Dan and I talked before the Big Brother 17 cast and twist of weekly twists were revealed, but it was clear that wouldn’t have been his choice. “I would love to see no twists,” Dan told me.
“I know that’s not exciting, it’s not sexy, you’re not going to be able to promote it. When you have so many twists in a show it makes it a lot more difficult for someone to truly control the game,” he said. “That’s why I watch the show. I grew up watching Will Kirby essentially control a majority of the game because there weren’t these crazy twists. I get it, it makes it interesting. I would love to see a vanilla game, maybe every couple years.”
Ideally, he’d love to see another all-star season, too. “There’s enough people now that you can make an interesting season. Just being in a house with other players that have played the game makes you play harder,” he said. “I just don’t know what twists they can throw in that would make it more compelling to watch than a vanilla season or an all-star season. … A majority of the time a twist will–I don’t want say ruin the game–adversely affect the game for the most strategic players.”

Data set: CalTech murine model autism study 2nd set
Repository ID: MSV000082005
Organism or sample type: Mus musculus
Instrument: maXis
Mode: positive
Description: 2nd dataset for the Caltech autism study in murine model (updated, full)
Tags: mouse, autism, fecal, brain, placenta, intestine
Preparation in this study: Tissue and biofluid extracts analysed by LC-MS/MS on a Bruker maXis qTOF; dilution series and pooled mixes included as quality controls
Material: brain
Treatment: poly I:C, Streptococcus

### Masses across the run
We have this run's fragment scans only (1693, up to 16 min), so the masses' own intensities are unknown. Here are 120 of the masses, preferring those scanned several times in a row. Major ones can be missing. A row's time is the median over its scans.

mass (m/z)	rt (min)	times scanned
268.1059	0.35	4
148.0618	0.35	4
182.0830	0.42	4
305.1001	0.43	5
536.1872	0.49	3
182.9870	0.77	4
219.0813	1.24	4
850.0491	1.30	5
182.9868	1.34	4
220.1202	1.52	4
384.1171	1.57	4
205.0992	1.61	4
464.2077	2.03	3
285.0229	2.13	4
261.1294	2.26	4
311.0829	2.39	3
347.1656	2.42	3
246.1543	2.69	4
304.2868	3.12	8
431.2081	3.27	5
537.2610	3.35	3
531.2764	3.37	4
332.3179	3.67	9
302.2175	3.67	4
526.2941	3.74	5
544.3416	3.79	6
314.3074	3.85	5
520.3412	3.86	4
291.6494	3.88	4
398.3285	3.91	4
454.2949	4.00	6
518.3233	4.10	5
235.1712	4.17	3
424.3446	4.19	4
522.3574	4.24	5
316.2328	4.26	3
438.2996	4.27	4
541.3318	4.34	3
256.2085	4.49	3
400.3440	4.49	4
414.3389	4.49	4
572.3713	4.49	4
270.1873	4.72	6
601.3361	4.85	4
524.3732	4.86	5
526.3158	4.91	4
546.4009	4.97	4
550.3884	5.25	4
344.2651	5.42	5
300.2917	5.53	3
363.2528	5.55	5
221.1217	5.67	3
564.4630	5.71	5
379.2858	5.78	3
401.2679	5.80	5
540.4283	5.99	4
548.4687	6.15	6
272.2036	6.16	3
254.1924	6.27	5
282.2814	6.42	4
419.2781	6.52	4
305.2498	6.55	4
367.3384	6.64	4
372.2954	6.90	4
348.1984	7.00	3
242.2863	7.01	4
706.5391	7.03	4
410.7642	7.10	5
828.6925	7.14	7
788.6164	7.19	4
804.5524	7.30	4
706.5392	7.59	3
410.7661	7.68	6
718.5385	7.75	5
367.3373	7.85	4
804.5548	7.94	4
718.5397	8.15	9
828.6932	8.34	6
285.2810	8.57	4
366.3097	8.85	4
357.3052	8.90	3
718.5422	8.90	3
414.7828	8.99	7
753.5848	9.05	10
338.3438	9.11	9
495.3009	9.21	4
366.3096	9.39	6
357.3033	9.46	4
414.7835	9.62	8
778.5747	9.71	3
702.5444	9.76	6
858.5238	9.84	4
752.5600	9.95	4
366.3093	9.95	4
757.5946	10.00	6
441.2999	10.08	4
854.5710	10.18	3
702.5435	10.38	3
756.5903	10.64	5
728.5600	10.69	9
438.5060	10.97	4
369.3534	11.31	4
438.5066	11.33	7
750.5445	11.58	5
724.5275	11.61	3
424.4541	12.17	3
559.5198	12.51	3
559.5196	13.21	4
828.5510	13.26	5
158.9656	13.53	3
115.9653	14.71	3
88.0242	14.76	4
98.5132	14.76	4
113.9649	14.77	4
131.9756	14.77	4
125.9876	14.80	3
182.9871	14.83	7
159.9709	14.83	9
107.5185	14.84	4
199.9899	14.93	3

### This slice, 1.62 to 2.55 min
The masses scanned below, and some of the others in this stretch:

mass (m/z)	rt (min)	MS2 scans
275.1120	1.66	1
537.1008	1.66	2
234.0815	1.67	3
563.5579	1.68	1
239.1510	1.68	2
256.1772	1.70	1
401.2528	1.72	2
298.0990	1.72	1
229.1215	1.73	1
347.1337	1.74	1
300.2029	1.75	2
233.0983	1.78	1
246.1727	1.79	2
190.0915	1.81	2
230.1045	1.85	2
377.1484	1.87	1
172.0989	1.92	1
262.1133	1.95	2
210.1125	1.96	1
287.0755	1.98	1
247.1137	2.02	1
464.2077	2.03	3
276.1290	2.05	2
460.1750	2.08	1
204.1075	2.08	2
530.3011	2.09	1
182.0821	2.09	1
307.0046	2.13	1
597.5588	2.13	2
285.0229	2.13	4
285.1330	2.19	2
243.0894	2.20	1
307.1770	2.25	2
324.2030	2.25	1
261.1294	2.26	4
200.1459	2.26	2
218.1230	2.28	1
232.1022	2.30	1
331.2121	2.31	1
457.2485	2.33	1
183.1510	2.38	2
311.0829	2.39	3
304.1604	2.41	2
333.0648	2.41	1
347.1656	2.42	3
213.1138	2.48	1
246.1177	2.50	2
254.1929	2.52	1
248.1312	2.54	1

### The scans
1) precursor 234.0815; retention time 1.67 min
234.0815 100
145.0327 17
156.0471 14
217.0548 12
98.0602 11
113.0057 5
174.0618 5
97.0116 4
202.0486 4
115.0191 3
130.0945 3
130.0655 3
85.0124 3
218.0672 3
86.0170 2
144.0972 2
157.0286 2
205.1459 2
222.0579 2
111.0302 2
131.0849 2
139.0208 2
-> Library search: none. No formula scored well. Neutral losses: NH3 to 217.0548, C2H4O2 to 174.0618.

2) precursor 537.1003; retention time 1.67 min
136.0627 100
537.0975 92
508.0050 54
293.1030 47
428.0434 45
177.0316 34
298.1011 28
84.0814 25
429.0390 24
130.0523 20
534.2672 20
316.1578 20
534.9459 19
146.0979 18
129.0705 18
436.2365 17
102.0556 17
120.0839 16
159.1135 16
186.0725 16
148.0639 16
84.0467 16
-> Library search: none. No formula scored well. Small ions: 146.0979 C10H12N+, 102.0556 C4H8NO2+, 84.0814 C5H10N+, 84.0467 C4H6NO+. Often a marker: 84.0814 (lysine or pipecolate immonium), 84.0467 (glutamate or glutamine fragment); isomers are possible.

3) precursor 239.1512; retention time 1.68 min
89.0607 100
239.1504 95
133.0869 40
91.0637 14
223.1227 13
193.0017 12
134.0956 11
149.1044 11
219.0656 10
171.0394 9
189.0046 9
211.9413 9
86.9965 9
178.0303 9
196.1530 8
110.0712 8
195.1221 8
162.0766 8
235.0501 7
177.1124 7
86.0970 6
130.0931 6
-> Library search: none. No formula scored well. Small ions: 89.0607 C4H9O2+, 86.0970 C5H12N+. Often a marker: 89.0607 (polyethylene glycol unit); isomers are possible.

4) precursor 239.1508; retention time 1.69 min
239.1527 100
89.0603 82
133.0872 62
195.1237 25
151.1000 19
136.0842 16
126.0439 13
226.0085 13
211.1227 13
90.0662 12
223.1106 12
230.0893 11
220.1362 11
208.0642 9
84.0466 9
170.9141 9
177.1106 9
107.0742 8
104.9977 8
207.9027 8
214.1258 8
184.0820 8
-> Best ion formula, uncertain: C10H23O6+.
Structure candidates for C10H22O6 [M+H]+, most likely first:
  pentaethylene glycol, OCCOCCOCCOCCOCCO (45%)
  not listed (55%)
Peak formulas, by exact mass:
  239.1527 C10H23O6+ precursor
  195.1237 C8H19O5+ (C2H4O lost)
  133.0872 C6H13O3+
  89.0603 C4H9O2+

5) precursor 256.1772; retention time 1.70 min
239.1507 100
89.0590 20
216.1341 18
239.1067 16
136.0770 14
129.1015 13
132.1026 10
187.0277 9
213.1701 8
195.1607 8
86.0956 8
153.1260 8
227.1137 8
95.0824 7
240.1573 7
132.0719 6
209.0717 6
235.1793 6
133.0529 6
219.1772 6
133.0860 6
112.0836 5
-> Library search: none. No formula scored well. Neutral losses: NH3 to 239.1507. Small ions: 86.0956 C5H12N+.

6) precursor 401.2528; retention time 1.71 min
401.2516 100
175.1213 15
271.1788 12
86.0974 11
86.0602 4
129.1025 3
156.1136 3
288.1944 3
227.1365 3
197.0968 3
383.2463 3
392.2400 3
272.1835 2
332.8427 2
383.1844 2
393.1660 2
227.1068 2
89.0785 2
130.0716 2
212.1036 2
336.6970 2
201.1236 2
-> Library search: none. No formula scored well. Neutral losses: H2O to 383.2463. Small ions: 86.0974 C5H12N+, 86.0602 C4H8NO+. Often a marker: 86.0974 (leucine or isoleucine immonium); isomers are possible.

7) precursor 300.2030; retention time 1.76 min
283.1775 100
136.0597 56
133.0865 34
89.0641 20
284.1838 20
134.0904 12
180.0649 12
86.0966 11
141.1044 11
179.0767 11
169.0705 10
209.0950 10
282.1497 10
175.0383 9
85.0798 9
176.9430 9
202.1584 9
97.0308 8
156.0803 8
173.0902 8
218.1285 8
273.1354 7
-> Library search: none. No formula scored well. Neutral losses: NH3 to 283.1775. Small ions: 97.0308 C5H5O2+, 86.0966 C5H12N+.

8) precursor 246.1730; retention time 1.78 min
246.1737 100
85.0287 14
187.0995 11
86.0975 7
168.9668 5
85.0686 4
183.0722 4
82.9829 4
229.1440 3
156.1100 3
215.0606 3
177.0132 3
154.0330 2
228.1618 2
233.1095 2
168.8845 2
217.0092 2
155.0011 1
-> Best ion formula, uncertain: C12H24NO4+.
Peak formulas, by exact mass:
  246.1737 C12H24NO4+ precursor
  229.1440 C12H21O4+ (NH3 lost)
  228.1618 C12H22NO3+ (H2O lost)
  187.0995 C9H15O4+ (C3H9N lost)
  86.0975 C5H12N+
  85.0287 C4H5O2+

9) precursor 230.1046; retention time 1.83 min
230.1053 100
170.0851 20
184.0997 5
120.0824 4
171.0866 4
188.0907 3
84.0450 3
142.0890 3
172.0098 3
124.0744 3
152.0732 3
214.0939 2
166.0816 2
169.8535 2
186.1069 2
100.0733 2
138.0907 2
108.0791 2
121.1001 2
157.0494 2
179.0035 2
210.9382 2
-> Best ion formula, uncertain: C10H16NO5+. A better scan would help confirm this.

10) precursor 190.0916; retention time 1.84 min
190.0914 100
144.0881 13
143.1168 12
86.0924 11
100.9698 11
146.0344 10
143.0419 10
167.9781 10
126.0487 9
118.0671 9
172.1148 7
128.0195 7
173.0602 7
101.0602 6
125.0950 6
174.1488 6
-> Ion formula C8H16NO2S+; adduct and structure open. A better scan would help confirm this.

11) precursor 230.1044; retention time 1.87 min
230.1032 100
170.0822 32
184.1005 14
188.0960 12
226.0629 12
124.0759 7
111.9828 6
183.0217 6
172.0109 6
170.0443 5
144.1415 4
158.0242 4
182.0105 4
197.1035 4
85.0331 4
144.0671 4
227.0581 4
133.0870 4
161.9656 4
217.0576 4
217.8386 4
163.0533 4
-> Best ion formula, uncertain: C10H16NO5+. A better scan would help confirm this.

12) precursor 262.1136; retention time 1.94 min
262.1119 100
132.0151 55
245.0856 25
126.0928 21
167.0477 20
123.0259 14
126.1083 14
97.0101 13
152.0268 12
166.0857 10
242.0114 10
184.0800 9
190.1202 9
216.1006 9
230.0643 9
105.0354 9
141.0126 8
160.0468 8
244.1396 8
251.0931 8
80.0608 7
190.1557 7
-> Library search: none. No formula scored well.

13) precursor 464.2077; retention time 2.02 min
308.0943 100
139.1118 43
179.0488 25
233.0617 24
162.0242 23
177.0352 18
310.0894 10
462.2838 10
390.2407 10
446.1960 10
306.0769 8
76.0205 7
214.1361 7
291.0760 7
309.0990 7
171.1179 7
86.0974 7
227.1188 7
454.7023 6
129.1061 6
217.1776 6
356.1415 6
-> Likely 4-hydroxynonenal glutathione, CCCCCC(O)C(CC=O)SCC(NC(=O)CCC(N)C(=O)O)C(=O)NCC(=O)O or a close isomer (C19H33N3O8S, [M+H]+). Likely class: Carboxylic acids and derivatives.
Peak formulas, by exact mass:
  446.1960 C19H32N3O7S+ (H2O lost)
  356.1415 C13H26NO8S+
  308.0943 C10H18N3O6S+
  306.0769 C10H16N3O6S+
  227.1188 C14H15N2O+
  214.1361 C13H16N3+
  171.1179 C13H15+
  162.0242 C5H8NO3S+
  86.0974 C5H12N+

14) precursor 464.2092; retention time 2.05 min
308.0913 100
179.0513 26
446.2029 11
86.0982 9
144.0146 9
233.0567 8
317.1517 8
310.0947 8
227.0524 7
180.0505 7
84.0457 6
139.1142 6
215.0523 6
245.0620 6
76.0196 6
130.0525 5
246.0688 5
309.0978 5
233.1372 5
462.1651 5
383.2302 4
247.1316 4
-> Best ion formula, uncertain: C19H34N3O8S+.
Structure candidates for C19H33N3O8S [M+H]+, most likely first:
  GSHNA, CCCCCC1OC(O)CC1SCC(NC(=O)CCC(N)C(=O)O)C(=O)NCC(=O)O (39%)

Would Dan return for such an all-star season, or at all? “It’s pretty easy for me to see that I would never play again,” he told me. “The second I stepped off the first season I wanted to play again; there’s a natural desire to want to play again.” Now, that’s not there. “I’m satisfied with the game I left out on the field. I’m very happy with how I played it.”
In case there’s any doubt, he continued: “I have no desire to go back and play, there’s no draw for me. I couldn’t see it happening. I can’t imagine ever a situation I would go back.” He adds that it’s “such a sacrifice from a family standpoint” to be away so long. And now it’s time for the “third wave of players” to return and play again, he said.
Whoever is cast—and probably many of those people will learn how to play the casting game from Dan—the one-time winner and one-time runner-up is confident that Big Brother will be there for them. “I just don’t see a show like Big Brother going off the air,” he said. “I just think it’s going to be around for a long time.”